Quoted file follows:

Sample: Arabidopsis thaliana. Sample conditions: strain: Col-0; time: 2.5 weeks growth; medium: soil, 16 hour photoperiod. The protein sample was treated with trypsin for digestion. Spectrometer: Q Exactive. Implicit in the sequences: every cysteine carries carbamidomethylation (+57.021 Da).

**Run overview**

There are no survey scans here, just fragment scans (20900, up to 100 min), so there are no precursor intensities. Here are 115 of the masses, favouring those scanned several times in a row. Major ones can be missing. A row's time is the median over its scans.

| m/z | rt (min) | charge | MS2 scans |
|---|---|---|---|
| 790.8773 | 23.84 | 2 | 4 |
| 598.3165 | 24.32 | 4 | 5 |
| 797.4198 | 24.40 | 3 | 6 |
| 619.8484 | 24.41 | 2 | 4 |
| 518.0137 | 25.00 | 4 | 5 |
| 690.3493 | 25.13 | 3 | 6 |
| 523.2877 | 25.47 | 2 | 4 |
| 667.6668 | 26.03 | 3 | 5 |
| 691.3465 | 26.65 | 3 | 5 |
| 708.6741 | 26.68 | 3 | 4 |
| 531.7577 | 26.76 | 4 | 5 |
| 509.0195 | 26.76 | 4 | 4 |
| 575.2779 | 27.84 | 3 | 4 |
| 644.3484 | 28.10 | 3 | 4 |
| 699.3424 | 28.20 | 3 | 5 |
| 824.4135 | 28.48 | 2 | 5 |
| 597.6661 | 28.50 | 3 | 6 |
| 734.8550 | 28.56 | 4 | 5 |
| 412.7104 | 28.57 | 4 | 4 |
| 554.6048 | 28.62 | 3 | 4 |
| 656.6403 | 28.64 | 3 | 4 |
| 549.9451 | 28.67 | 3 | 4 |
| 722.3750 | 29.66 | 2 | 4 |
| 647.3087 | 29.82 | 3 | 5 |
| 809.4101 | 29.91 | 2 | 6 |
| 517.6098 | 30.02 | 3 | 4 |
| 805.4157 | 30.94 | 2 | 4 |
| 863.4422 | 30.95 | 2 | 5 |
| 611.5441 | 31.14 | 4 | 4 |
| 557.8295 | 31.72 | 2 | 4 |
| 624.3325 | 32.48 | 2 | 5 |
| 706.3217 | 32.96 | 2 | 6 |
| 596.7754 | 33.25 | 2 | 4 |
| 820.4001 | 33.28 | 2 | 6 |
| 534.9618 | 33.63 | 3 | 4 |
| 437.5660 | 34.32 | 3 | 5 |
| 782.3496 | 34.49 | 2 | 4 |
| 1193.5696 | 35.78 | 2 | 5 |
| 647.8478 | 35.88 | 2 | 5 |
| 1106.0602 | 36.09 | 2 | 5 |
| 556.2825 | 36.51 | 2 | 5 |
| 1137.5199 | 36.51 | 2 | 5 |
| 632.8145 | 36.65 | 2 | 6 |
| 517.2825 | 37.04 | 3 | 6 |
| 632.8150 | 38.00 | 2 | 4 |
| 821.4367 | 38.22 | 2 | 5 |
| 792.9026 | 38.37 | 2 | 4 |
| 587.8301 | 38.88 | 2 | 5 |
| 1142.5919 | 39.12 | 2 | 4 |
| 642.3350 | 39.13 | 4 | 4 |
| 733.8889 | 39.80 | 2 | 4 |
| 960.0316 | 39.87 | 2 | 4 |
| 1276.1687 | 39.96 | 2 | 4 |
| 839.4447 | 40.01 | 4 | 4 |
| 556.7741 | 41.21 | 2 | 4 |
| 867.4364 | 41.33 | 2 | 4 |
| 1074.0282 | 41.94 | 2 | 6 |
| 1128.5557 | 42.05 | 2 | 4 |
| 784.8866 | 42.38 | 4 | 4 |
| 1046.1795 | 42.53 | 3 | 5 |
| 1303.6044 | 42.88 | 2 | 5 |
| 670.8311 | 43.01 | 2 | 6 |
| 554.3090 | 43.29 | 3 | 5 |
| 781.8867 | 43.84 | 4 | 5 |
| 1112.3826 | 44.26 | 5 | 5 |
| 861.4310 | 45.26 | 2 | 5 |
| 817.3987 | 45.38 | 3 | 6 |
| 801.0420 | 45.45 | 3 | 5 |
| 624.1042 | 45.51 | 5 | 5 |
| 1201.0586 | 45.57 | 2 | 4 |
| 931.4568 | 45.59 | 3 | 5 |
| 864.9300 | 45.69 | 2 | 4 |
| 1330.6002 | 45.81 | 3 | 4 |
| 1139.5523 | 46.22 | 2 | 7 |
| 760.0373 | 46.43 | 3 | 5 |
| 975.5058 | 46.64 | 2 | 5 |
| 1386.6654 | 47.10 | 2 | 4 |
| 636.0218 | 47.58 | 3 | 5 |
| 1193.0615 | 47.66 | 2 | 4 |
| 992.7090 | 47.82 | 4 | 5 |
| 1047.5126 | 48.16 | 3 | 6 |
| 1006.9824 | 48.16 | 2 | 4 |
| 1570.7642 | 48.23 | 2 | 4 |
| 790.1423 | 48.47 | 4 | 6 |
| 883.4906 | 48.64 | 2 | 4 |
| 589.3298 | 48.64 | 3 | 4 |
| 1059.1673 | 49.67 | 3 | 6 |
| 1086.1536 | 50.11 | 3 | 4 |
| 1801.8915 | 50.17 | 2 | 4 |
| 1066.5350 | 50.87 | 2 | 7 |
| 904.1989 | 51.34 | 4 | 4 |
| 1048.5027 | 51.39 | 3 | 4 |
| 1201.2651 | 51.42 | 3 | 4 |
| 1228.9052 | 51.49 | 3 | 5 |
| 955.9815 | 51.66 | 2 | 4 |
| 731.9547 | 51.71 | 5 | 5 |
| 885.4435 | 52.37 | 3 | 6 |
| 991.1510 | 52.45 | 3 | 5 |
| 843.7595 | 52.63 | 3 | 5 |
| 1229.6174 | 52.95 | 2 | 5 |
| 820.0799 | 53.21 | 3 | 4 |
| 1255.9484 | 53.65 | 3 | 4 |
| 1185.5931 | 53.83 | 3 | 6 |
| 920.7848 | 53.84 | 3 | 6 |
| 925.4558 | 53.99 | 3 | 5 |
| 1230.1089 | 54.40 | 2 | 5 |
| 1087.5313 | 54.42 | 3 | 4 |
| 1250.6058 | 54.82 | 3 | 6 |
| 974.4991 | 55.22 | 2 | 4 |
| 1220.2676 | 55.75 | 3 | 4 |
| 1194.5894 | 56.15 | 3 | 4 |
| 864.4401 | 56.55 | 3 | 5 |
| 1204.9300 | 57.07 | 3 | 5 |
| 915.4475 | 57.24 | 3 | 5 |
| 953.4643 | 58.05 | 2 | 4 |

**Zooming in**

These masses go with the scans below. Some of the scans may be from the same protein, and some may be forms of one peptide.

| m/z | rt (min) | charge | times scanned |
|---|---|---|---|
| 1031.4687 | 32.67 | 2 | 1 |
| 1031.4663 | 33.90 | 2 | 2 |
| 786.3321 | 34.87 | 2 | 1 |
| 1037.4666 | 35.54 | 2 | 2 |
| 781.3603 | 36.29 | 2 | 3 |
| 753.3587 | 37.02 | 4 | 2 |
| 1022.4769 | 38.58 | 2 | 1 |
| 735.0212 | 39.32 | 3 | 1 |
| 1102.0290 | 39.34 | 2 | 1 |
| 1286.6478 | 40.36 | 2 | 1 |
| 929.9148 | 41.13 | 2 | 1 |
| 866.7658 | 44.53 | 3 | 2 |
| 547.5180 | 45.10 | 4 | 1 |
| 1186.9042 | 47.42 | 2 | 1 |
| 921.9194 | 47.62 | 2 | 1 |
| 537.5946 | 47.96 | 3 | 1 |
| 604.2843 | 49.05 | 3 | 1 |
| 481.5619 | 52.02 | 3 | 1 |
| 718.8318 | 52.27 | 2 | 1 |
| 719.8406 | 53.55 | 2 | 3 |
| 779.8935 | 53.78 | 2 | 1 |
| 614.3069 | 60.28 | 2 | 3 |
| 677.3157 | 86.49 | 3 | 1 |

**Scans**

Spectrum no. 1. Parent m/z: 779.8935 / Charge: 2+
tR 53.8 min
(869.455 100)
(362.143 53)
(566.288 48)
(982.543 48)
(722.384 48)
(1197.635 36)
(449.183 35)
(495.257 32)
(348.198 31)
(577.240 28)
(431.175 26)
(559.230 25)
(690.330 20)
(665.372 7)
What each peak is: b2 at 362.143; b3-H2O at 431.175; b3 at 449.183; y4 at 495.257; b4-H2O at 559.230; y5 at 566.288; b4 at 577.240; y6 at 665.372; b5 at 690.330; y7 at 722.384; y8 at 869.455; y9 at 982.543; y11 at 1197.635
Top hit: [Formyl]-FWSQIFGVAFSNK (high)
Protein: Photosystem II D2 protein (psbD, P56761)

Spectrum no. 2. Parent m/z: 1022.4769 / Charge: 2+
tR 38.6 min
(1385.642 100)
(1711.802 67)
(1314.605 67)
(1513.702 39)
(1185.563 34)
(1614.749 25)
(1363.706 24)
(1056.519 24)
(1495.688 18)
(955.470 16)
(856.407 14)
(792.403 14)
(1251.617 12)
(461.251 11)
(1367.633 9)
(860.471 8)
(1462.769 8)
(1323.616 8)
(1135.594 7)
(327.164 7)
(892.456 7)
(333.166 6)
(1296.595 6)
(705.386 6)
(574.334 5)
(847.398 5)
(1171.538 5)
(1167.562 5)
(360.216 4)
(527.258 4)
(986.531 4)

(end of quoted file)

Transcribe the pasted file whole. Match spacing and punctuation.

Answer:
Sample: Arabidopsis thaliana. Sample conditions: strain: Col-0; time: 2.5 weeks growth; medium: soil, 16 hour photoperiod. The protein sample was treated with trypsin for digestion. Spectrometer: Q Exactive. Implicit in the sequences: every cysteine carries carbamidomethylation (+57.021 Da).

**Run overview**

There are no survey scans here, just fragment scans (20900, up to 100 min), so there are no precursor intensities. Here are 115 of the masses, favouring those scanned several times in a row. Major ones can be missing. A row's time is the median over its scans.

| m/z | rt (min) | charge | MS2 scans |
|---|---|---|---|
| 790.8773 | 23.84 | 2 | 4 |
| 598.3165 | 24.32 | 4 | 5 |
| 797.4198 | 24.40 | 3 | 6 |
| 619.8484 | 24.41 | 2 | 4 |
| 518.0137 | 25.00 | 4 | 5 |
| 690.3493 | 25.13 | 3 | 6 |
| 523.2877 | 25.47 | 2 | 4 |
| 667.6668 | 26.03 | 3 | 5 |
| 691.3465 | 26.65 | 3 | 5 |
| 708.6741 | 26.68 | 3 | 4 |
| 531.7577 | 26.76 | 4 | 5 |
| 509.0195 | 26.76 | 4 | 4 |
| 575.2779 | 27.84 | 3 | 4 |
| 644.3484 | 28.10 | 3 | 4 |
| 699.3424 | 28.20 | 3 | 5 |
| 824.4135 | 28.48 | 2 | 5 |
| 597.6661 | 28.50 | 3 | 6 |
| 734.8550 | 28.56 | 4 | 5 |
| 412.7104 | 28.57 | 4 | 4 |
| 554.6048 | 28.62 | 3 | 4 |
| 656.6403 | 28.64 | 3 | 4 |
| 549.9451 | 28.67 | 3 | 4 |
| 722.3750 | 29.66 | 2 | 4 |
| 647.3087 | 29.82 | 3 | 5 |
| 809.4101 | 29.91 | 2 | 6 |
| 517.6098 | 30.02 | 3 | 4 |
| 805.4157 | 30.94 | 2 | 4 |
| 863.4422 | 30.95 | 2 | 5 |
| 611.5441 | 31.14 | 4 | 4 |
| 557.8295 | 31.72 | 2 | 4 |
| 624.3325 | 32.48 | 2 | 5 |
| 706.3217 | 32.96 | 2 | 6 |
| 596.7754 | 33.25 | 2 | 4 |
| 820.4001 | 33.28 | 2 | 6 |
| 534.9618 | 33.63 | 3 | 4 |
| 437.5660 | 34.32 | 3 | 5 |
| 782.3496 | 34.49 | 2 | 4 |
| 1193.5696 | 35.78 | 2 | 5 |
| 647.8478 | 35.88 | 2 | 5 |
| 1106.0602 | 36.09 | 2 | 5 |
| 556.2825 | 36.51 | 2 | 5 |
| 1137.5199 | 36.51 | 2 | 5 |
| 632.8145 | 36.65 | 2 | 6 |
| 517.2825 | 37.04 | 3 | 6 |
| 632.8150 | 38.00 | 2 | 4 |
| 821.4367 | 38.22 | 2 | 5 |
| 792.9026 | 38.37 | 2 | 4 |
| 587.8301 | 38.88 | 2 | 5 |
| 1142.5919 | 39.12 | 2 | 4 |
| 642.3350 | 39.13 | 4 | 4 |
| 733.8889 | 39.80 | 2 | 4 |
| 960.0316 | 39.87 | 2 | 4 |
| 1276.1687 | 39.96 | 2 | 4 |
| 839.4447 | 40.01 | 4 | 4 |
| 556.7741 | 41.21 | 2 | 4 |
| 867.4364 | 41.33 | 2 | 4 |
| 1074.0282 | 41.94 | 2 | 6 |
| 1128.5557 | 42.05 | 2 | 4 |
| 784.8866 | 42.38 | 4 | 4 |
| 1046.1795 | 42.53 | 3 | 5 |
| 1303.6044 | 42.88 | 2 | 5 |
| 670.8311 | 43.01 | 2 | 6 |
| 554.3090 | 43.29 | 3 | 5 |
| 781.8867 | 43.84 | 4 | 5 |
| 1112.3826 | 44.26 | 5 | 5 |
| 861.4310 | 45.26 | 2 | 5 |
| 817.3987 | 45.38 | 3 | 6 |
| 801.0420 | 45.45 | 3 | 5 |
| 624.1042 | 45.51 | 5 | 5 |
| 1201.0586 | 45.57 | 2 | 4 |
| 931.4568 | 45.59 | 3 | 5 |
| 864.9300 | 45.69 | 2 | 4 |
| 1330.6002 | 45.81 | 3 | 4 |
| 1139.5523 | 46.22 | 2 | 7 |
| 760.0373 | 46.43 | 3 | 5 |
| 975.5058 | 46.64 | 2 | 5 |
| 1386.6654 | 47.10 | 2 | 4 |
| 636.0218 | 47.58 | 3 | 5 |
| 1193.0615 | 47.66 | 2 | 4 |
| 992.7090 | 47.82 | 4 | 5 |
| 1047.5126 | 48.16 | 3 | 6 |
| 1006.9824 | 48.16 | 2 | 4 |
| 1570.7642 | 48.23 | 2 | 4 |
| 790.1423 | 48.47 | 4 | 6 |
| 883.4906 | 48.64 | 2 | 4 |
| 589.3298 | 48.64 | 3 | 4 |
| 1059.1673 | 49.67 | 3 | 6 |
| 1086.1536 | 50.11 | 3 | 4 |
| 1801.8915 | 50.17 | 2 | 4 |
| 1066.5350 | 50.87 | 2 | 7 |
| 904.1989 | 51.34 | 4 | 4 |
| 1048.5027 | 51.39 | 3 | 4 |
| 1201.2651 | 51.42 | 3 | 4 |
| 1228.9052 | 51.49 | 3 | 5 |
| 955.9815 | 51.66 | 2 | 4 |
| 731.9547 | 51.71 | 5 | 5 |
| 885.4435 | 52.37 | 3 | 6 |
| 991.1510 | 52.45 | 3 | 5 |
| 843.7595 | 52.63 | 3 | 5 |
| 1229.6174 | 52.95 | 2 | 5 |
| 820.0799 | 53.21 | 3 | 4 |
| 1255.9484 | 53.65 | 3 | 4 |
| 1185.5931 | 53.83 | 3 | 6 |
| 920.7848 | 53.84 | 3 | 6 |
| 925.4558 | 53.99 | 3 | 5 |
| 1230.1089 | 54.40 | 2 | 5 |
| 1087.5313 | 54.42 | 3 | 4 |
| 1250.6058 | 54.82 | 3 | 6 |
| 974.4991 | 55.22 | 2 | 4 |
| 1220.2676 | 55.75 | 3 | 4 |
| 1194.5894 | 56.15 | 3 | 4 |
| 864.4401 | 56.55 | 3 | 5 |
| 1204.9300 | 57.07 | 3 | 5 |
| 915.4475 | 57.24 | 3 | 5 |
| 953.4643 | 58.05 | 2 | 4 |

**Zooming in**

These masses go with the scans below. Some of the scans may be from the same protein, and some may be forms of one peptide.

| m/z | rt (min) | charge | times scanned |
|---|---|---|---|
| 1031.4687 | 32.67 | 2 | 1 |
| 1031.4663 | 33.90 | 2 | 2 |
| 786.3321 | 34.87 | 2 | 1 |
| 1037.4666 | 35.54 | 2 | 2 |
| 781.3603 | 36.29 | 2 | 3 |
| 753.3587 | 37.02 | 4 | 2 |
| 1022.4769 | 38.58 | 2 | 1 |
| 735.0212 | 39.32 | 3 | 1 |
| 1102.0290 | 39.34 | 2 | 1 |
| 1286.6478 | 40.36 | 2 | 1 |
| 929.9148 | 41.13 | 2 | 1 |
| 866.7658 | 44.53 | 3 | 2 |
| 547.5180 | 45.10 | 4 | 1 |
| 1186.9042 | 47.42 | 2 | 1 |
| 921.9194 | 47.62 | 2 | 1 |
| 537.5946 | 47.96 | 3 | 1 |
| 604.2843 | 49.05 | 3 | 1 |
| 481.5619 | 52.02 | 3 | 1 |
| 718.8318 | 52.27 | 2 | 1 |
| 719.8406 | 53.55 | 2 | 3 |
| 779.8935 | 53.78 | 2 | 1 |
| 614.3069 | 60.28 | 2 | 3 |
| 677.3157 | 86.49 | 3 | 1 |

**Scans**

Spectrum no. 1. Parent m/z: 779.8935 / Charge: 2+
tR 53.8 min
(869.455 100)
(362.143 53)
(566.288 48)
(982.543 48)
(722.384 48)
(1197.635 36)
(449.183 35)
(495.257 32)
(348.198 31)
(577.240 28)
(431.175 26)
(559.230 25)
(690.330 20)
(665.372 7)
What each peak is: b2 at 362.143; b3-H2O at 431.175; b3 at 449.183; y4 at 495.257; b4-H2O at 559.230; y5 at 566.288; b4 at 577.240; y6 at 665.372; b5 at 690.330; y7 at 722.384; y8 at 869.455; y9 at 982.543; y11 at 1197.635
Top hit: [Formyl]-FWSQIFGVAFSNK (high)
Protein: Photosystem II D2 protein (psbD, P56761)

Spectrum no. 2. Parent m/z: 1022.4769 / Charge: 2+
tR 38.6 min
(1385.642 100)
(1711.802 67)
(1314.605 67)
(1513.702 39)
(1185.563 34)
(1614.749 25)
(1363.706 24)
(1056.519 24)
(1495.688 18)
(955.470 16)
(856.407 14)
(792.403 14)
(1251.617 12)
(461.251 11)
(1367.633 9)
(860.471 8)
(1462.769 8)
(1323.616 8)
(1135.594 7)
(327.164 7)
(892.456 7)
(333.166 6)
(1296.595 6)
(705.386 6)
(574.334 5)
(847.398 5)
(1171.538 5)
(1167.562 5)
(360.216 4)
(527.258 4)
(986.531 4)